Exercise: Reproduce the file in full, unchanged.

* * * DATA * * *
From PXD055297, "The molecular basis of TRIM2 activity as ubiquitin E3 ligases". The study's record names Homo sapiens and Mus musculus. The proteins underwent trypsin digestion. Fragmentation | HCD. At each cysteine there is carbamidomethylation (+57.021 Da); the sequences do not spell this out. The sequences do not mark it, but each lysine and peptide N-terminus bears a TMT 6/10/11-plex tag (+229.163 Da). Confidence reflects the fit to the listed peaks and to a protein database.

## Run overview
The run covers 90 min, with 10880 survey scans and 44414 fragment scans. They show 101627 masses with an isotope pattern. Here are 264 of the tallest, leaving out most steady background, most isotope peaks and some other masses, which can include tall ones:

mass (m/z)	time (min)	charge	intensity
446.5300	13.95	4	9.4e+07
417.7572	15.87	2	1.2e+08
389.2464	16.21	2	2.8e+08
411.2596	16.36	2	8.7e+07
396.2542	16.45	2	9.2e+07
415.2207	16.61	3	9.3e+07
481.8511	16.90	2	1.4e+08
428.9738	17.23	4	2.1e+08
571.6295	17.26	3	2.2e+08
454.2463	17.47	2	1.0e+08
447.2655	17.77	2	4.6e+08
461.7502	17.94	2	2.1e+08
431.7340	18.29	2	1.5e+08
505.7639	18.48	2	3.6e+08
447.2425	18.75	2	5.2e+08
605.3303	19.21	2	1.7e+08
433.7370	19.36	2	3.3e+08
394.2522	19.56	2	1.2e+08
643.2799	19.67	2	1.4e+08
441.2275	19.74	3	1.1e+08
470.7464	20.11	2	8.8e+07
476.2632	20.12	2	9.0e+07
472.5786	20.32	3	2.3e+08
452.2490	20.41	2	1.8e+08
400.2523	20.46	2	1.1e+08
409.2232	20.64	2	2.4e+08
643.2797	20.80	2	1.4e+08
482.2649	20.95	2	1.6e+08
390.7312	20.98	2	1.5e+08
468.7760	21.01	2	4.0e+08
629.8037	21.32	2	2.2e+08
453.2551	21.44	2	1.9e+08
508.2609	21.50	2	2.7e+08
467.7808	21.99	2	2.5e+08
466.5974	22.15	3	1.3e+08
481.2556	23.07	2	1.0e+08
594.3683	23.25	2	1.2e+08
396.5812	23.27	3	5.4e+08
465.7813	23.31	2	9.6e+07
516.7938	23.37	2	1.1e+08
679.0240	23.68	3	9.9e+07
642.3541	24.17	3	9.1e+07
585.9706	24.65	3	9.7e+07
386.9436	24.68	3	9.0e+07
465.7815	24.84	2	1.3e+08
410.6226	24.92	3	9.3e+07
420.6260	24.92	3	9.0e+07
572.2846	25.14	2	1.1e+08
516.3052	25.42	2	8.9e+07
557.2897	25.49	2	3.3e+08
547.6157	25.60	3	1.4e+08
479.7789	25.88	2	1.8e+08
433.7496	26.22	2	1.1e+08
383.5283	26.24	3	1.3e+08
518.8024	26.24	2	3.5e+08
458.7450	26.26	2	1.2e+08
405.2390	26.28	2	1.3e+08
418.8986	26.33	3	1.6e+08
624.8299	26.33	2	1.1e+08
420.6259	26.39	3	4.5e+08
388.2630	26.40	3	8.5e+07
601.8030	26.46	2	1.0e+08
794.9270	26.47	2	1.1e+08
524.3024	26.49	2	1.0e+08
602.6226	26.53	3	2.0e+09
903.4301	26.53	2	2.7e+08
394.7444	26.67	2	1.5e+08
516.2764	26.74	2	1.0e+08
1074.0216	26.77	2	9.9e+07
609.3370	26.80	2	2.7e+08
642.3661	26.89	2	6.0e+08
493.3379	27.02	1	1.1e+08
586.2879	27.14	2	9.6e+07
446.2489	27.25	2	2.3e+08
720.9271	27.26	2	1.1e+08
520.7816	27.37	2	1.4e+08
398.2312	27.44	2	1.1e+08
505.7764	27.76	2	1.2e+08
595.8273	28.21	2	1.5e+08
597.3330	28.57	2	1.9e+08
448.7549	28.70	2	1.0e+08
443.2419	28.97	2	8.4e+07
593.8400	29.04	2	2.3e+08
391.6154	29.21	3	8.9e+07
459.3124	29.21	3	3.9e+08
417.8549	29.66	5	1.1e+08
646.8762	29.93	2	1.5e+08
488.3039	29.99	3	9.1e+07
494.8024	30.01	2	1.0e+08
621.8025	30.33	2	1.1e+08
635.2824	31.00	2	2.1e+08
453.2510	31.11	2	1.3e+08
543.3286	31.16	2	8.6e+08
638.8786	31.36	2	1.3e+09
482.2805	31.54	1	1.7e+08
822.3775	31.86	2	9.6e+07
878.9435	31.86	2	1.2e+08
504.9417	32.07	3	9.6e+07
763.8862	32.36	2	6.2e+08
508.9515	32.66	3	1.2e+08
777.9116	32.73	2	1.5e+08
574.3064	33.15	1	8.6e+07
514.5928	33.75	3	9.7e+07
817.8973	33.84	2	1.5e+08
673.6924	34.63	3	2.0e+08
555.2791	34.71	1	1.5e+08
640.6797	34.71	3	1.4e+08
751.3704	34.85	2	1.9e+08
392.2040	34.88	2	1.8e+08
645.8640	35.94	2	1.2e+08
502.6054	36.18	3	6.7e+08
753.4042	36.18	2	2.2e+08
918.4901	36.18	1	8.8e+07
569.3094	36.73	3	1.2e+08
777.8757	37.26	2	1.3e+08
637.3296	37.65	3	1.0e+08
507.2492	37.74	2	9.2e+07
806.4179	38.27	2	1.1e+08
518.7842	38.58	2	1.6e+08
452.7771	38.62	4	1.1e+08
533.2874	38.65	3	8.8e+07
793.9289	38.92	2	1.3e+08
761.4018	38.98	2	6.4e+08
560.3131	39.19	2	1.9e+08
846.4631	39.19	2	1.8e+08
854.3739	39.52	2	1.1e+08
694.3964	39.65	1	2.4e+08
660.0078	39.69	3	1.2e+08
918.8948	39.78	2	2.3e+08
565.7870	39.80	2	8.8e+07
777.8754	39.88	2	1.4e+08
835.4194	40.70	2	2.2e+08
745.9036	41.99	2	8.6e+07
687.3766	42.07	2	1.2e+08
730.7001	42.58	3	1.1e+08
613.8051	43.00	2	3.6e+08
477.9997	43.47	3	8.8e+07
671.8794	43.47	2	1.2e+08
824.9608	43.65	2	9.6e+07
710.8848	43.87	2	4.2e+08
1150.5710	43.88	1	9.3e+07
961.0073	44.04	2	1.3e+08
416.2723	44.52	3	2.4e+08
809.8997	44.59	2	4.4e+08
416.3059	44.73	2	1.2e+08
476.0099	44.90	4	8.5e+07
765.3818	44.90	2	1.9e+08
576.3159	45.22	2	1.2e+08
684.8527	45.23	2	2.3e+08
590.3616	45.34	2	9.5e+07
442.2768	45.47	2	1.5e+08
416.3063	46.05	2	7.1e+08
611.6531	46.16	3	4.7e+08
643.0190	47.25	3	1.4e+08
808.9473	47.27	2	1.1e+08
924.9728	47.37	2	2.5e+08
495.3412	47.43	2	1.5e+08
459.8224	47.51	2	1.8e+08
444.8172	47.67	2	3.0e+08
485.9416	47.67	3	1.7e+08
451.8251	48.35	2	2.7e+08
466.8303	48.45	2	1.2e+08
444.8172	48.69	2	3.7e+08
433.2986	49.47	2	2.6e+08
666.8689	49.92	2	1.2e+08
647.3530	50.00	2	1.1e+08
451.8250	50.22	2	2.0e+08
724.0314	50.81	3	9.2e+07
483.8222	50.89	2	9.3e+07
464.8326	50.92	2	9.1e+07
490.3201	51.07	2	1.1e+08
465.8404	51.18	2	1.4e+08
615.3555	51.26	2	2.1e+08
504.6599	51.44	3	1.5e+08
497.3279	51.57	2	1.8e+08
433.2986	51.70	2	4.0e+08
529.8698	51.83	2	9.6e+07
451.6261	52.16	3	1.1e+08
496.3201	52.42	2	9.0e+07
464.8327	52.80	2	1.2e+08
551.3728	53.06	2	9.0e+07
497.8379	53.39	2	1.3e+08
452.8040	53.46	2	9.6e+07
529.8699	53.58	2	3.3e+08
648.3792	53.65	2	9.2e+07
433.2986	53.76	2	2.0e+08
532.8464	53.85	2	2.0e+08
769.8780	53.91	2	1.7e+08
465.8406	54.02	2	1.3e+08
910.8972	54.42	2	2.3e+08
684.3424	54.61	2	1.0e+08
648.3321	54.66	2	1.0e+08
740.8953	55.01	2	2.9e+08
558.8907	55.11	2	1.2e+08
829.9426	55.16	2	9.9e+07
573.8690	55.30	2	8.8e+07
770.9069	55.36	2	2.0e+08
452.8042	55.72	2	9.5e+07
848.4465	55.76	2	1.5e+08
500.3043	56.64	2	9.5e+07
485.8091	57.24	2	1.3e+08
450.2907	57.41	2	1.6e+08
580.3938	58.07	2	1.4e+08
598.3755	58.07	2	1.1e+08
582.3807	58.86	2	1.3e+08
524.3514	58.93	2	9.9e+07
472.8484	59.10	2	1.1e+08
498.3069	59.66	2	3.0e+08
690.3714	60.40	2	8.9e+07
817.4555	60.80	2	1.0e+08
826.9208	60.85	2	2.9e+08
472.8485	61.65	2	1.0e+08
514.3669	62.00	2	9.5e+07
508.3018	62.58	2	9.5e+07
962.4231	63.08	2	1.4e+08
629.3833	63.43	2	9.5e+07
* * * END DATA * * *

From PXD055297, "The molecular basis of TRIM2 activity as ubiquitin E3 ligases". The study's record names Homo sapiens and Mus musculus. The proteins underwent trypsin digestion. Fragmentation | HCD. At each cysteine there is carbamidomethylation (+57.021 Da); the sequences do not spell this out. The sequences do not mark it, but each lysine and peptide N-terminus bears a TMT 6/10/11-plex tag (+229.163 Da). Confidence reflects the fit to the listed peaks and to a protein database.

## Run overview
The run covers 90 min, with 10880 survey scans and 44414 fragment scans. They show 101627 masses with an isotope pattern. Here are 264 of the tallest, leaving out most steady background, most isotope peaks and some other masses, which can include tall ones:

mass (m/z)	time (min)	charge	intensity
446.5300	13.95	4	9.4e+07
417.7572	15.87	2	1.2e+08
389.2464	16.21	2	2.8e+08
411.2596	16.36	2	8.7e+07
396.2542	16.45	2	9.2e+07
415.2207	16.61	3	9.3e+07
481.8511	16.90	2	1.4e+08
428.9738	17.23	4	2.1e+08
571.6295	17.26	3	2.2e+08
454.2463	17.47	2	1.0e+08
447.2655	17.77	2	4.6e+08
461.7502	17.94	2	2.1e+08
431.7340	18.29	2	1.5e+08
505.7639	18.48	2	3.6e+08
447.2425	18.75	2	5.2e+08
605.3303	19.21	2	1.7e+08
433.7370	19.36	2	3.3e+08
394.2522	19.56	2	1.2e+08
643.2799	19.67	2	1.4e+08
441.2275	19.74	3	1.1e+08
470.7464	20.11	2	8.8e+07
476.2632	20.12	2	9.0e+07
472.5786	20.32	3	2.3e+08
452.2490	20.41	2	1.8e+08
400.2523	20.46	2	1.1e+08
409.2232	20.64	2	2.4e+08
643.2797	20.80	2	1.4e+08
482.2649	20.95	2	1.6e+08
390.7312	20.98	2	1.5e+08
468.7760	21.01	2	4.0e+08
629.8037	21.32	2	2.2e+08
453.2551	21.44	2	1.9e+08
508.2609	21.50	2	2.7e+08
467.7808	21.99	2	2.5e+08
466.5974	22.15	3	1.3e+08
481.2556	23.07	2	1.0e+08
594.3683	23.25	2	1.2e+08
396.5812	23.27	3	5.4e+08
465.7813	23.31	2	9.6e+07
516.7938	23.37	2	1.1e+08
679.0240	23.68	3	9.9e+07
642.3541	24.17	3	9.1e+07
585.9706	24.65	3	9.7e+07
386.9436	24.68	3	9.0e+07
465.7815	24.84	2	1.3e+08
410.6226	24.92	3	9.3e+07
420.6260	24.92	3	9.0e+07
572.2846	25.14	2	1.1e+08
516.3052	25.42	2	8.9e+07
557.2897	25.49	2	3.3e+08
547.6157	25.60	3	1.4e+08
479.7789	25.88	2	1.8e+08
433.7496	26.22	2	1.1e+08
383.5283	26.24	3	1.3e+08
518.8024	26.24	2	3.5e+08
458.7450	26.26	2	1.2e+08
405.2390	26.28	2	1.3e+08
418.8986	26.33	3	1.6e+08
624.8299	26.33	2	1.1e+08
420.6259	26.39	3	4.5e+08
388.2630	26.40	3	8.5e+07
601.8030	26.46	2	1.0e+08
794.9270	26.47	2	1.1e+08
524.3024	26.49	2	1.0e+08
602.6226	26.53	3	2.0e+09
903.4301	26.53	2	2.7e+08
394.7444	26.67	2	1.5e+08
516.2764	26.74	2	1.0e+08
1074.0216	26.77	2	9.9e+07
609.3370	26.80	2	2.7e+08
642.3661	26.89	2	6.0e+08
493.3379	27.02	1	1.1e+08
586.2879	27.14	2	9.6e+07
446.2489	27.25	2	2.3e+08
720.9271	27.26	2	1.1e+08
520.7816	27.37	2	1.4e+08
398.2312	27.44	2	1.1e+08
505.7764	27.76	2	1.2e+08
595.8273	28.21	2	1.5e+08
597.3330	28.57	2	1.9e+08
448.7549	28.70	2	1.0e+08
443.2419	28.97	2	8.4e+07
593.8400	29.04	2	2.3e+08
391.6154	29.21	3	8.9e+07
459.3124	29.21	3	3.9e+08
417.8549	29.66	5	1.1e+08
646.8762	29.93	2	1.5e+08
488.3039	29.99	3	9.1e+07
494.8024	30.01	2	1.0e+08
621.8025	30.33	2	1.1e+08
635.2824	31.00	2	2.1e+08
453.2510	31.11	2	1.3e+08
543.3286	31.16	2	8.6e+08
638.8786	31.36	2	1.3e+09
482.2805	31.54	1	1.7e+08
822.3775	31.86	2	9.6e+07
878.9435	31.86	2	1.2e+08
504.9417	32.07	3	9.6e+07
763.8862	32.36	2	6.2e+08
508.9515	32.66	3	1.2e+08
777.9116	32.73	2	1.5e+08
574.3064	33.15	1	8.6e+07
514.5928	33.75	3	9.7e+07
817.8973	33.84	2	1.5e+08
673.6924	34.63	3	2.0e+08
555.2791	34.71	1	1.5e+08
640.6797	34.71	3	1.4e+08
751.3704	34.85	2	1.9e+08
392.2040	34.88	2	1.8e+08
645.8640	35.94	2	1.2e+08
502.6054	36.18	3	6.7e+08
753.4042	36.18	2	2.2e+08
918.4901	36.18	1	8.8e+07
569.3094	36.73	3	1.2e+08
777.8757	37.26	2	1.3e+08
637.3296	37.65	3	1.0e+08
507.2492	37.74	2	9.2e+07
806.4179	38.27	2	1.1e+08
518.7842	38.58	2	1.6e+08
452.7771	38.62	4	1.1e+08
533.2874	38.65	3	8.8e+07
793.9289	38.92	2	1.3e+08
761.4018	38.98	2	6.4e+08
560.3131	39.19	2	1.9e+08
846.4631	39.19	2	1.8e+08
854.3739	39.52	2	1.1e+08
694.3964	39.65	1	2.4e+08
660.0078	39.69	3	1.2e+08
918.8948	39.78	2	2.3e+08
565.7870	39.80	2	8.8e+07
777.8754	39.88	2	1.4e+08
835.4194	40.70	2	2.2e+08
745.9036	41.99	2	8.6e+07
687.3766	42.07	2	1.2e+08
730.7001	42.58	3	1.1e+08
613.8051	43.00	2	3.6e+08
477.9997	43.47	3	8.8e+07
671.8794	43.47	2	1.2e+08
824.9608	43.65	2	9.6e+07
710.8848	43.87	2	4.2e+08
1150.5710	43.88	1	9.3e+07
961.0073	44.04	2	1.3e+08
416.2723	44.52	3	2.4e+08
809.8997	44.59	2	4.4e+08
416.3059	44.73	2	1.2e+08
476.0099	44.90	4	8.5e+07
765.3818	44.90	2	1.9e+08
576.3159	45.22	2	1.2e+08
684.8527	45.23	2	2.3e+08
590.3616	45.34	2	9.5e+07
442.2768	45.47	2	1.5e+08
416.3063	46.05	2	7.1e+08
611.6531	46.16	3	4.7e+08
643.0190	47.25	3	1.4e+08
808.9473	47.27	2	1.1e+08
924.9728	47.37	2	2.5e+08
495.3412	47.43	2	1.5e+08
459.8224	47.51	2	1.8e+08
444.8172	47.67	2	3.0e+08
485.9416	47.67	3	1.7e+08
451.8251	48.35	2	2.7e+08
466.8303	48.45	2	1.2e+08
444.8172	48.69	2	3.7e+08
433.2986	49.47	2	2.6e+08
666.8689	49.92	2	1.2e+08
647.3530	50.00	2	1.1e+08
451.8250	50.22	2	2.0e+08
724.0314	50.81	3	9.2e+07
483.8222	50.89	2	9.3e+07
464.8326	50.92	2	9.1e+07
490.3201	51.07	2	1.1e+08
465.8404	51.18	2	1.4e+08
615.3555	51.26	2	2.1e+08
504.6599	51.44	3	1.5e+08
497.3279	51.57	2	1.8e+08
433.2986	51.70	2	4.0e+08
529.8698	51.83	2	9.6e+07
451.6261	52.16	3	1.1e+08
496.3201	52.42	2	9.0e+07
464.8327	52.80	2	1.2e+08
551.3728	53.06	2	9.0e+07
497.8379	53.39	2	1.3e+08
452.8040	53.46	2	9.6e+07
529.8699	53.58	2	3.3e+08
648.3792	53.65	2	9.2e+07
433.2986	53.76	2	2.0e+08
532.8464	53.85	2	2.0e+08
769.8780	53.91	2	1.7e+08
465.8406	54.02	2	1.3e+08
910.8972	54.42	2	2.3e+08
684.3424	54.61	2	1.0e+08
648.3321	54.66	2	1.0e+08
740.8953	55.01	2	2.9e+08
558.8907	55.11	2	1.2e+08
829.9426	55.16	2	9.9e+07
573.8690	55.30	2	8.8e+07
770.9069	55.36	2	2.0e+08
452.8042	55.72	2	9.5e+07
848.4465	55.76	2	1.5e+08
500.3043	56.64	2	9.5e+07
485.8091	57.24	2	1.3e+08
450.2907	57.41	2	1.6e+08
580.3938	58.07	2	1.4e+08
598.3755	58.07	2	1.1e+08
582.3807	58.86	2	1.3e+08
524.3514	58.93	2	9.9e+07
472.8484	59.10	2	1.1e+08
498.3069	59.66	2	3.0e+08
690.3714	60.40	2	8.9e+07
817.4555	60.80	2	1.0e+08
826.9208	60.85	2	2.9e+08
472.8485	61.65	2	1.0e+08
514.3669	62.00	2	9.5e+07
508.3018	62.58	2	9.5e+07
962.4231	63.08	2	1.4e+08
629.3833	63.43	2	9.5e+07